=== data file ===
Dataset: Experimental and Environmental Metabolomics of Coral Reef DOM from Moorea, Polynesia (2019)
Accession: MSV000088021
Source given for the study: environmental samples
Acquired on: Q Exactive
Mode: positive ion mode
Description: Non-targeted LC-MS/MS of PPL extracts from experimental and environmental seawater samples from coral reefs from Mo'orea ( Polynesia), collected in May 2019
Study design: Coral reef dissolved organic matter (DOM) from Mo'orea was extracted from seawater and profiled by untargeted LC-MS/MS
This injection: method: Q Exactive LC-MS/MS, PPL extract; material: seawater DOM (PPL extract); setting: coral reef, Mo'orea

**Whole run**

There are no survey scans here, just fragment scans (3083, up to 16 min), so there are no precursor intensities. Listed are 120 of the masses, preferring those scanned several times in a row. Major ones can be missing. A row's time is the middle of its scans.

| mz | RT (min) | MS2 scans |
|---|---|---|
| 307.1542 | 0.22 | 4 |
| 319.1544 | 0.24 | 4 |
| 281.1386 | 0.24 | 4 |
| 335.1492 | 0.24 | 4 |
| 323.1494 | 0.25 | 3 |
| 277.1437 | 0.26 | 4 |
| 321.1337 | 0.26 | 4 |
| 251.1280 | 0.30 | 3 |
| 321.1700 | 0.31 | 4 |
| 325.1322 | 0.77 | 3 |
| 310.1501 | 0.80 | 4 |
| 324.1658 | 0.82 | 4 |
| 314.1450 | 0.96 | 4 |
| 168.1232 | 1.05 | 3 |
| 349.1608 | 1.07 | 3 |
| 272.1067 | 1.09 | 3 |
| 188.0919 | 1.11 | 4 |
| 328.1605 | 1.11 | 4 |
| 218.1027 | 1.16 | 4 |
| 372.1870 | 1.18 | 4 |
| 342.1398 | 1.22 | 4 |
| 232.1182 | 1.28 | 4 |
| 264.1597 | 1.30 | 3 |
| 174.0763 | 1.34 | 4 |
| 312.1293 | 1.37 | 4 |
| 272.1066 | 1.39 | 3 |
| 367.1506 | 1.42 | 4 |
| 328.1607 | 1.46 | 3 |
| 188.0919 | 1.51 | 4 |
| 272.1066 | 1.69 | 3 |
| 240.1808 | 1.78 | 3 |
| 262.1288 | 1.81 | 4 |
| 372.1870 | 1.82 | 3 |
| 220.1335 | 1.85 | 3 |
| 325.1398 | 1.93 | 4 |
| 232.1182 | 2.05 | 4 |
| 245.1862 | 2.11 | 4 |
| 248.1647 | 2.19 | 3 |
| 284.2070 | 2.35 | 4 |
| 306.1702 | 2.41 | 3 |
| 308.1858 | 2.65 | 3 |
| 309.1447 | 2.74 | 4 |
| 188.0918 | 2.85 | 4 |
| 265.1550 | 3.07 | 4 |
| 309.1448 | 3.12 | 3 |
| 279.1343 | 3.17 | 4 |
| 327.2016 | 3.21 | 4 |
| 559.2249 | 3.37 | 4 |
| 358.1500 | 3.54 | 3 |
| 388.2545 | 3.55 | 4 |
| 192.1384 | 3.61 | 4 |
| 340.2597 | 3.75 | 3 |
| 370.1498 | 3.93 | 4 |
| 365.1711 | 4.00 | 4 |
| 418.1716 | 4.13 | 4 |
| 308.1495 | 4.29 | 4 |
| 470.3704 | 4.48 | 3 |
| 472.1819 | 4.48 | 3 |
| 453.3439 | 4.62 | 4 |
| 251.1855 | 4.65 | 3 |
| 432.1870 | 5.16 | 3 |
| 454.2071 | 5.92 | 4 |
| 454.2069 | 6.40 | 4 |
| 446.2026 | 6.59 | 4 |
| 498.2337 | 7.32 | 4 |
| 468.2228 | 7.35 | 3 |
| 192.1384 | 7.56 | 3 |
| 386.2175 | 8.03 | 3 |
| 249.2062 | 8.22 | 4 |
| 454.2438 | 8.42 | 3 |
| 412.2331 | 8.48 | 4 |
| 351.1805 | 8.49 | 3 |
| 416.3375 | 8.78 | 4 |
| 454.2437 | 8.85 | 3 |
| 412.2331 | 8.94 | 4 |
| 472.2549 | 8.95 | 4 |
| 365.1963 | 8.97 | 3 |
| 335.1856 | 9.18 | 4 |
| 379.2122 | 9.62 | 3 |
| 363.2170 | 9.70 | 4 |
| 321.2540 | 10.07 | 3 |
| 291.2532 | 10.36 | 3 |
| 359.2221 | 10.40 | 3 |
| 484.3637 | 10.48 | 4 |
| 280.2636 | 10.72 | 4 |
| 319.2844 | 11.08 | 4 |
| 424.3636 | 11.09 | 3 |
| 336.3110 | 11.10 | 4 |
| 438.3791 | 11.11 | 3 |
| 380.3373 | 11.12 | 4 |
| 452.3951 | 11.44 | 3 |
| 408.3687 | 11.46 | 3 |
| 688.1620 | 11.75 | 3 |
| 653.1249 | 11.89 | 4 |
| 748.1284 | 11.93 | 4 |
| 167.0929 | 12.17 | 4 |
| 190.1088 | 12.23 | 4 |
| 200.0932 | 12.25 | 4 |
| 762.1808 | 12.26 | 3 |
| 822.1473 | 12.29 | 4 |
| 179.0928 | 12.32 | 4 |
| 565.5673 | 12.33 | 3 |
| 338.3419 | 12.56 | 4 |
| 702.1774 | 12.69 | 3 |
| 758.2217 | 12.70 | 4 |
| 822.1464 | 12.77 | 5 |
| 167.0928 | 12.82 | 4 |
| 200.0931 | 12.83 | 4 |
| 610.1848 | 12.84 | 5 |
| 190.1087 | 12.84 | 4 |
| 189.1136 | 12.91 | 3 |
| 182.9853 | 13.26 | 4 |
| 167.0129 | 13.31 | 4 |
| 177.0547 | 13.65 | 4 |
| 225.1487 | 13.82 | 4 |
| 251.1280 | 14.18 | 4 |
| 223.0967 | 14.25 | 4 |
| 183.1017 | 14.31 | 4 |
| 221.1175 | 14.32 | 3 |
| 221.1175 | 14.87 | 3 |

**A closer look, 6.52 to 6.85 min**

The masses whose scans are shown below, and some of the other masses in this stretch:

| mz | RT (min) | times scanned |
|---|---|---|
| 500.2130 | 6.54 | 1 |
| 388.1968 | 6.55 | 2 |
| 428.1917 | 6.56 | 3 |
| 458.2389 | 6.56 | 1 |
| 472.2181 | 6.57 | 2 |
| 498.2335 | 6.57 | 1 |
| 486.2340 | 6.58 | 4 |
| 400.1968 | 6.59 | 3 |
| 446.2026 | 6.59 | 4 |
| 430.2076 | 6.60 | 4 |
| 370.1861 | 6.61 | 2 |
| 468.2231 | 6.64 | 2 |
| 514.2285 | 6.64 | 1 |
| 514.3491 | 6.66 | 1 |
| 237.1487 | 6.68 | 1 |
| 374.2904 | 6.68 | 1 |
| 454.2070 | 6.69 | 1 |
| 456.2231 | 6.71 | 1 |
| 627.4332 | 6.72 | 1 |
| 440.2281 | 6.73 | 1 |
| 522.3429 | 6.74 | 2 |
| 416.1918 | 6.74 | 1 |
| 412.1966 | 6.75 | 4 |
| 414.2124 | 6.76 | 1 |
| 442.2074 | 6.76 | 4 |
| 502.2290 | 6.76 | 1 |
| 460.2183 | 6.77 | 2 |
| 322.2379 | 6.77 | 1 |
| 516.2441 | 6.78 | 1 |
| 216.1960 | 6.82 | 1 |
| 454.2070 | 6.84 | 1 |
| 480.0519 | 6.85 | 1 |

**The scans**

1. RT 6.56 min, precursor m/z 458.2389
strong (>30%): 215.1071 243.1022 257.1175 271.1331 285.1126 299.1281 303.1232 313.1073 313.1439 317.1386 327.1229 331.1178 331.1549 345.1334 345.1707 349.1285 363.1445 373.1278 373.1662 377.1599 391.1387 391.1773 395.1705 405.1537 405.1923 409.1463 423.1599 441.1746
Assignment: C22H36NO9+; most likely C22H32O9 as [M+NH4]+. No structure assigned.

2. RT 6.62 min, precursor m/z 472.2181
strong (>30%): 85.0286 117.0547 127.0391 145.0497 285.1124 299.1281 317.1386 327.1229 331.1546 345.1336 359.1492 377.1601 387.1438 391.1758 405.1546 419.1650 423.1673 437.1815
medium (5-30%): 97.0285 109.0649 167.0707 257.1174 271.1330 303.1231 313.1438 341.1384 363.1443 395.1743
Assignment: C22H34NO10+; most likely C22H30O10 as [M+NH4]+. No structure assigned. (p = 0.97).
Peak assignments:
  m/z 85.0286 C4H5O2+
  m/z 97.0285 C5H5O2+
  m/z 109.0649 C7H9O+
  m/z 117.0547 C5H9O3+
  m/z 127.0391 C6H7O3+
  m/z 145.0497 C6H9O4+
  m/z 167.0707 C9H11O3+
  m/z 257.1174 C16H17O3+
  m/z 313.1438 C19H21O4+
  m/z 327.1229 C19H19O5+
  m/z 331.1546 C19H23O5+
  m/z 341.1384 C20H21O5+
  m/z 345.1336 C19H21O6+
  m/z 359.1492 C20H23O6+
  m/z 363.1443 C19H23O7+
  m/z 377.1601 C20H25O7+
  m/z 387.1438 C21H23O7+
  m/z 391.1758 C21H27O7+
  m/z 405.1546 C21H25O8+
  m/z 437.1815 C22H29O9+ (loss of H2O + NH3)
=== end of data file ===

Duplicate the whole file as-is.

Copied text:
Dataset: Experimental and Environmental Metabolomics of Coral Reef DOM from Moorea, Polynesia (2019)
Accession: MSV000088021
Source given for the study: environmental samples
Acquired on: Q Exactive
Mode: positive ion mode
Description: Non-targeted LC-MS/MS of PPL extracts from experimental and environmental seawater samples from coral reefs from Mo'orea ( Polynesia), collected in May 2019
Study design: Coral reef dissolved organic matter (DOM) from Mo'orea was extracted from seawater and profiled by untargeted LC-MS/MS
This injection: method: Q Exactive LC-MS/MS, PPL extract; material: seawater DOM (PPL extract); setting: coral reef, Mo'orea

**Whole run**

There are no survey scans here, just fragment scans (3083, up to 16 min), so there are no precursor intensities. Listed are 120 of the masses, preferring those scanned several times in a row. Major ones can be missing. A row's time is the middle of its scans.

| mz | RT (min) | MS2 scans |
|---|---|---|
| 307.1542 | 0.22 | 4 |
| 319.1544 | 0.24 | 4 |
| 281.1386 | 0.24 | 4 |
| 335.1492 | 0.24 | 4 |
| 323.1494 | 0.25 | 3 |
| 277.1437 | 0.26 | 4 |
| 321.1337 | 0.26 | 4 |
| 251.1280 | 0.30 | 3 |
| 321.1700 | 0.31 | 4 |
| 325.1322 | 0.77 | 3 |
| 310.1501 | 0.80 | 4 |
| 324.1658 | 0.82 | 4 |
| 314.1450 | 0.96 | 4 |
| 168.1232 | 1.05 | 3 |
| 349.1608 | 1.07 | 3 |
| 272.1067 | 1.09 | 3 |
| 188.0919 | 1.11 | 4 |
| 328.1605 | 1.11 | 4 |
| 218.1027 | 1.16 | 4 |
| 372.1870 | 1.18 | 4 |
| 342.1398 | 1.22 | 4 |
| 232.1182 | 1.28 | 4 |
| 264.1597 | 1.30 | 3 |
| 174.0763 | 1.34 | 4 |
| 312.1293 | 1.37 | 4 |
| 272.1066 | 1.39 | 3 |
| 367.1506 | 1.42 | 4 |
| 328.1607 | 1.46 | 3 |
| 188.0919 | 1.51 | 4 |
| 272.1066 | 1.69 | 3 |
| 240.1808 | 1.78 | 3 |
| 262.1288 | 1.81 | 4 |
| 372.1870 | 1.82 | 3 |
| 220.1335 | 1.85 | 3 |
| 325.1398 | 1.93 | 4 |
| 232.1182 | 2.05 | 4 |
| 245.1862 | 2.11 | 4 |
| 248.1647 | 2.19 | 3 |
| 284.2070 | 2.35 | 4 |
| 306.1702 | 2.41 | 3 |
| 308.1858 | 2.65 | 3 |
| 309.1447 | 2.74 | 4 |
| 188.0918 | 2.85 | 4 |
| 265.1550 | 3.07 | 4 |
| 309.1448 | 3.12 | 3 |
| 279.1343 | 3.17 | 4 |
| 327.2016 | 3.21 | 4 |
| 559.2249 | 3.37 | 4 |
| 358.1500 | 3.54 | 3 |
| 388.2545 | 3.55 | 4 |
| 192.1384 | 3.61 | 4 |
| 340.2597 | 3.75 | 3 |
| 370.1498 | 3.93 | 4 |
| 365.1711 | 4.00 | 4 |
| 418.1716 | 4.13 | 4 |
| 308.1495 | 4.29 | 4 |
| 470.3704 | 4.48 | 3 |
| 472.1819 | 4.48 | 3 |
| 453.3439 | 4.62 | 4 |
| 251.1855 | 4.65 | 3 |
| 432.1870 | 5.16 | 3 |
| 454.2071 | 5.92 | 4 |
| 454.2069 | 6.40 | 4 |
| 446.2026 | 6.59 | 4 |
| 498.2337 | 7.32 | 4 |
| 468.2228 | 7.35 | 3 |
| 192.1384 | 7.56 | 3 |
| 386.2175 | 8.03 | 3 |
| 249.2062 | 8.22 | 4 |
| 454.2438 | 8.42 | 3 |
| 412.2331 | 8.48 | 4 |
| 351.1805 | 8.49 | 3 |
| 416.3375 | 8.78 | 4 |
| 454.2437 | 8.85 | 3 |
| 412.2331 | 8.94 | 4 |
| 472.2549 | 8.95 | 4 |
| 365.1963 | 8.97 | 3 |
| 335.1856 | 9.18 | 4 |
| 379.2122 | 9.62 | 3 |
| 363.2170 | 9.70 | 4 |
| 321.2540 | 10.07 | 3 |
| 291.2532 | 10.36 | 3 |
| 359.2221 | 10.40 | 3 |
| 484.3637 | 10.48 | 4 |
| 280.2636 | 10.72 | 4 |
| 319.2844 | 11.08 | 4 |
| 424.3636 | 11.09 | 3 |
| 336.3110 | 11.10 | 4 |
| 438.3791 | 11.11 | 3 |
| 380.3373 | 11.12 | 4 |
| 452.3951 | 11.44 | 3 |
| 408.3687 | 11.46 | 3 |
| 688.1620 | 11.75 | 3 |
| 653.1249 | 11.89 | 4 |
| 748.1284 | 11.93 | 4 |
| 167.0929 | 12.17 | 4 |
| 190.1088 | 12.23 | 4 |
| 200.0932 | 12.25 | 4 |
| 762.1808 | 12.26 | 3 |
| 822.1473 | 12.29 | 4 |
| 179.0928 | 12.32 | 4 |
| 565.5673 | 12.33 | 3 |
| 338.3419 | 12.56 | 4 |
| 702.1774 | 12.69 | 3 |
| 758.2217 | 12.70 | 4 |
| 822.1464 | 12.77 | 5 |
| 167.0928 | 12.82 | 4 |
| 200.0931 | 12.83 | 4 |
| 610.1848 | 12.84 | 5 |
| 190.1087 | 12.84 | 4 |
| 189.1136 | 12.91 | 3 |
| 182.9853 | 13.26 | 4 |
| 167.0129 | 13.31 | 4 |
| 177.0547 | 13.65 | 4 |
| 225.1487 | 13.82 | 4 |
| 251.1280 | 14.18 | 4 |
| 223.0967 | 14.25 | 4 |
| 183.1017 | 14.31 | 4 |
| 221.1175 | 14.32 | 3 |
| 221.1175 | 14.87 | 3 |

**A closer look, 6.52 to 6.85 min**

The masses whose scans are shown below, and some of the other masses in this stretch:

| mz | RT (min) | times scanned |
|---|---|---|
| 500.2130 | 6.54 | 1 |
| 388.1968 | 6.55 | 2 |
| 428.1917 | 6.56 | 3 |
| 458.2389 | 6.56 | 1 |
| 472.2181 | 6.57 | 2 |
| 498.2335 | 6.57 | 1 |
| 486.2340 | 6.58 | 4 |
| 400.1968 | 6.59 | 3 |
| 446.2026 | 6.59 | 4 |
| 430.2076 | 6.60 | 4 |
| 370.1861 | 6.61 | 2 |
| 468.2231 | 6.64 | 2 |
| 514.2285 | 6.64 | 1 |
| 514.3491 | 6.66 | 1 |
| 237.1487 | 6.68 | 1 |
| 374.2904 | 6.68 | 1 |
| 454.2070 | 6.69 | 1 |
| 456.2231 | 6.71 | 1 |
| 627.4332 | 6.72 | 1 |
| 440.2281 | 6.73 | 1 |
| 522.3429 | 6.74 | 2 |
| 416.1918 | 6.74 | 1 |
| 412.1966 | 6.75 | 4 |
| 414.2124 | 6.76 | 1 |
| 442.2074 | 6.76 | 4 |
| 502.2290 | 6.76 | 1 |
| 460.2183 | 6.77 | 2 |
| 322.2379 | 6.77 | 1 |
| 516.2441 | 6.78 | 1 |
| 216.1960 | 6.82 | 1 |
| 454.2070 | 6.84 | 1 |
| 480.0519 | 6.85 | 1 |

**The scans**

1. RT 6.56 min, precursor m/z 458.2389
strong (>30%): 215.1071 243.1022 257.1175 271.1331 285.1126 299.1281 303.1232 313.1073 313.1439 317.1386 327.1229 331.1178 331.1549 345.1334 345.1707 349.1285 363.1445 373.1278 373.1662 377.1599 391.1387 391.1773 395.1705 405.1537 405.1923 409.1463 423.1599 441.1746
Assignment: C22H36NO9+; most likely C22H32O9 as [M+NH4]+. No structure assigned.

2. RT 6.62 min, precursor m/z 472.2181
strong (>30%): 85.0286 117.0547 127.0391 145.0497 285.1124 299.1281 317.1386 327.1229 331.1546 345.1336 359.1492 377.1601 387.1438 391.1758 405.1546 419.1650 423.1673 437.1815
medium (5-30%): 97.0285 109.0649 167.0707 257.1174 271.1330 303.1231 313.1438 341.1384 363.1443 395.1743
Assignment: C22H34NO10+; most likely C22H30O10 as [M+NH4]+. No structure assigned. (p = 0.97).
Peak assignments:
  m/z 85.0286 C4H5O2+
  m/z 97.0285 C5H5O2+
  m/z 109.0649 C7H9O+
  m/z 117.0547 C5H9O3+
  m/z 127.0391 C6H7O3+
  m/z 145.0497 C6H9O4+
  m/z 167.0707 C9H11O3+
  m/z 257.1174 C16H17O3+
  m/z 313.1438 C19H21O4+
  m/z 327.1229 C19H19O5+
  m/z 331.1546 C19H23O5+
  m/z 341.1384 C20H21O5+
  m/z 345.1336 C19H21O6+
  m/z 359.1492 C20H23O6+
  m/z 363.1443 C19H23O7+
  m/z 377.1601 C20H25O7+
  m/z 387.1438 C21H23O7+
  m/z 391.1758 C21H27O7+
  m/z 405.1546 C21H25O8+
  m/z 437.1815 C22H29O9+ (loss of H2O + NH3)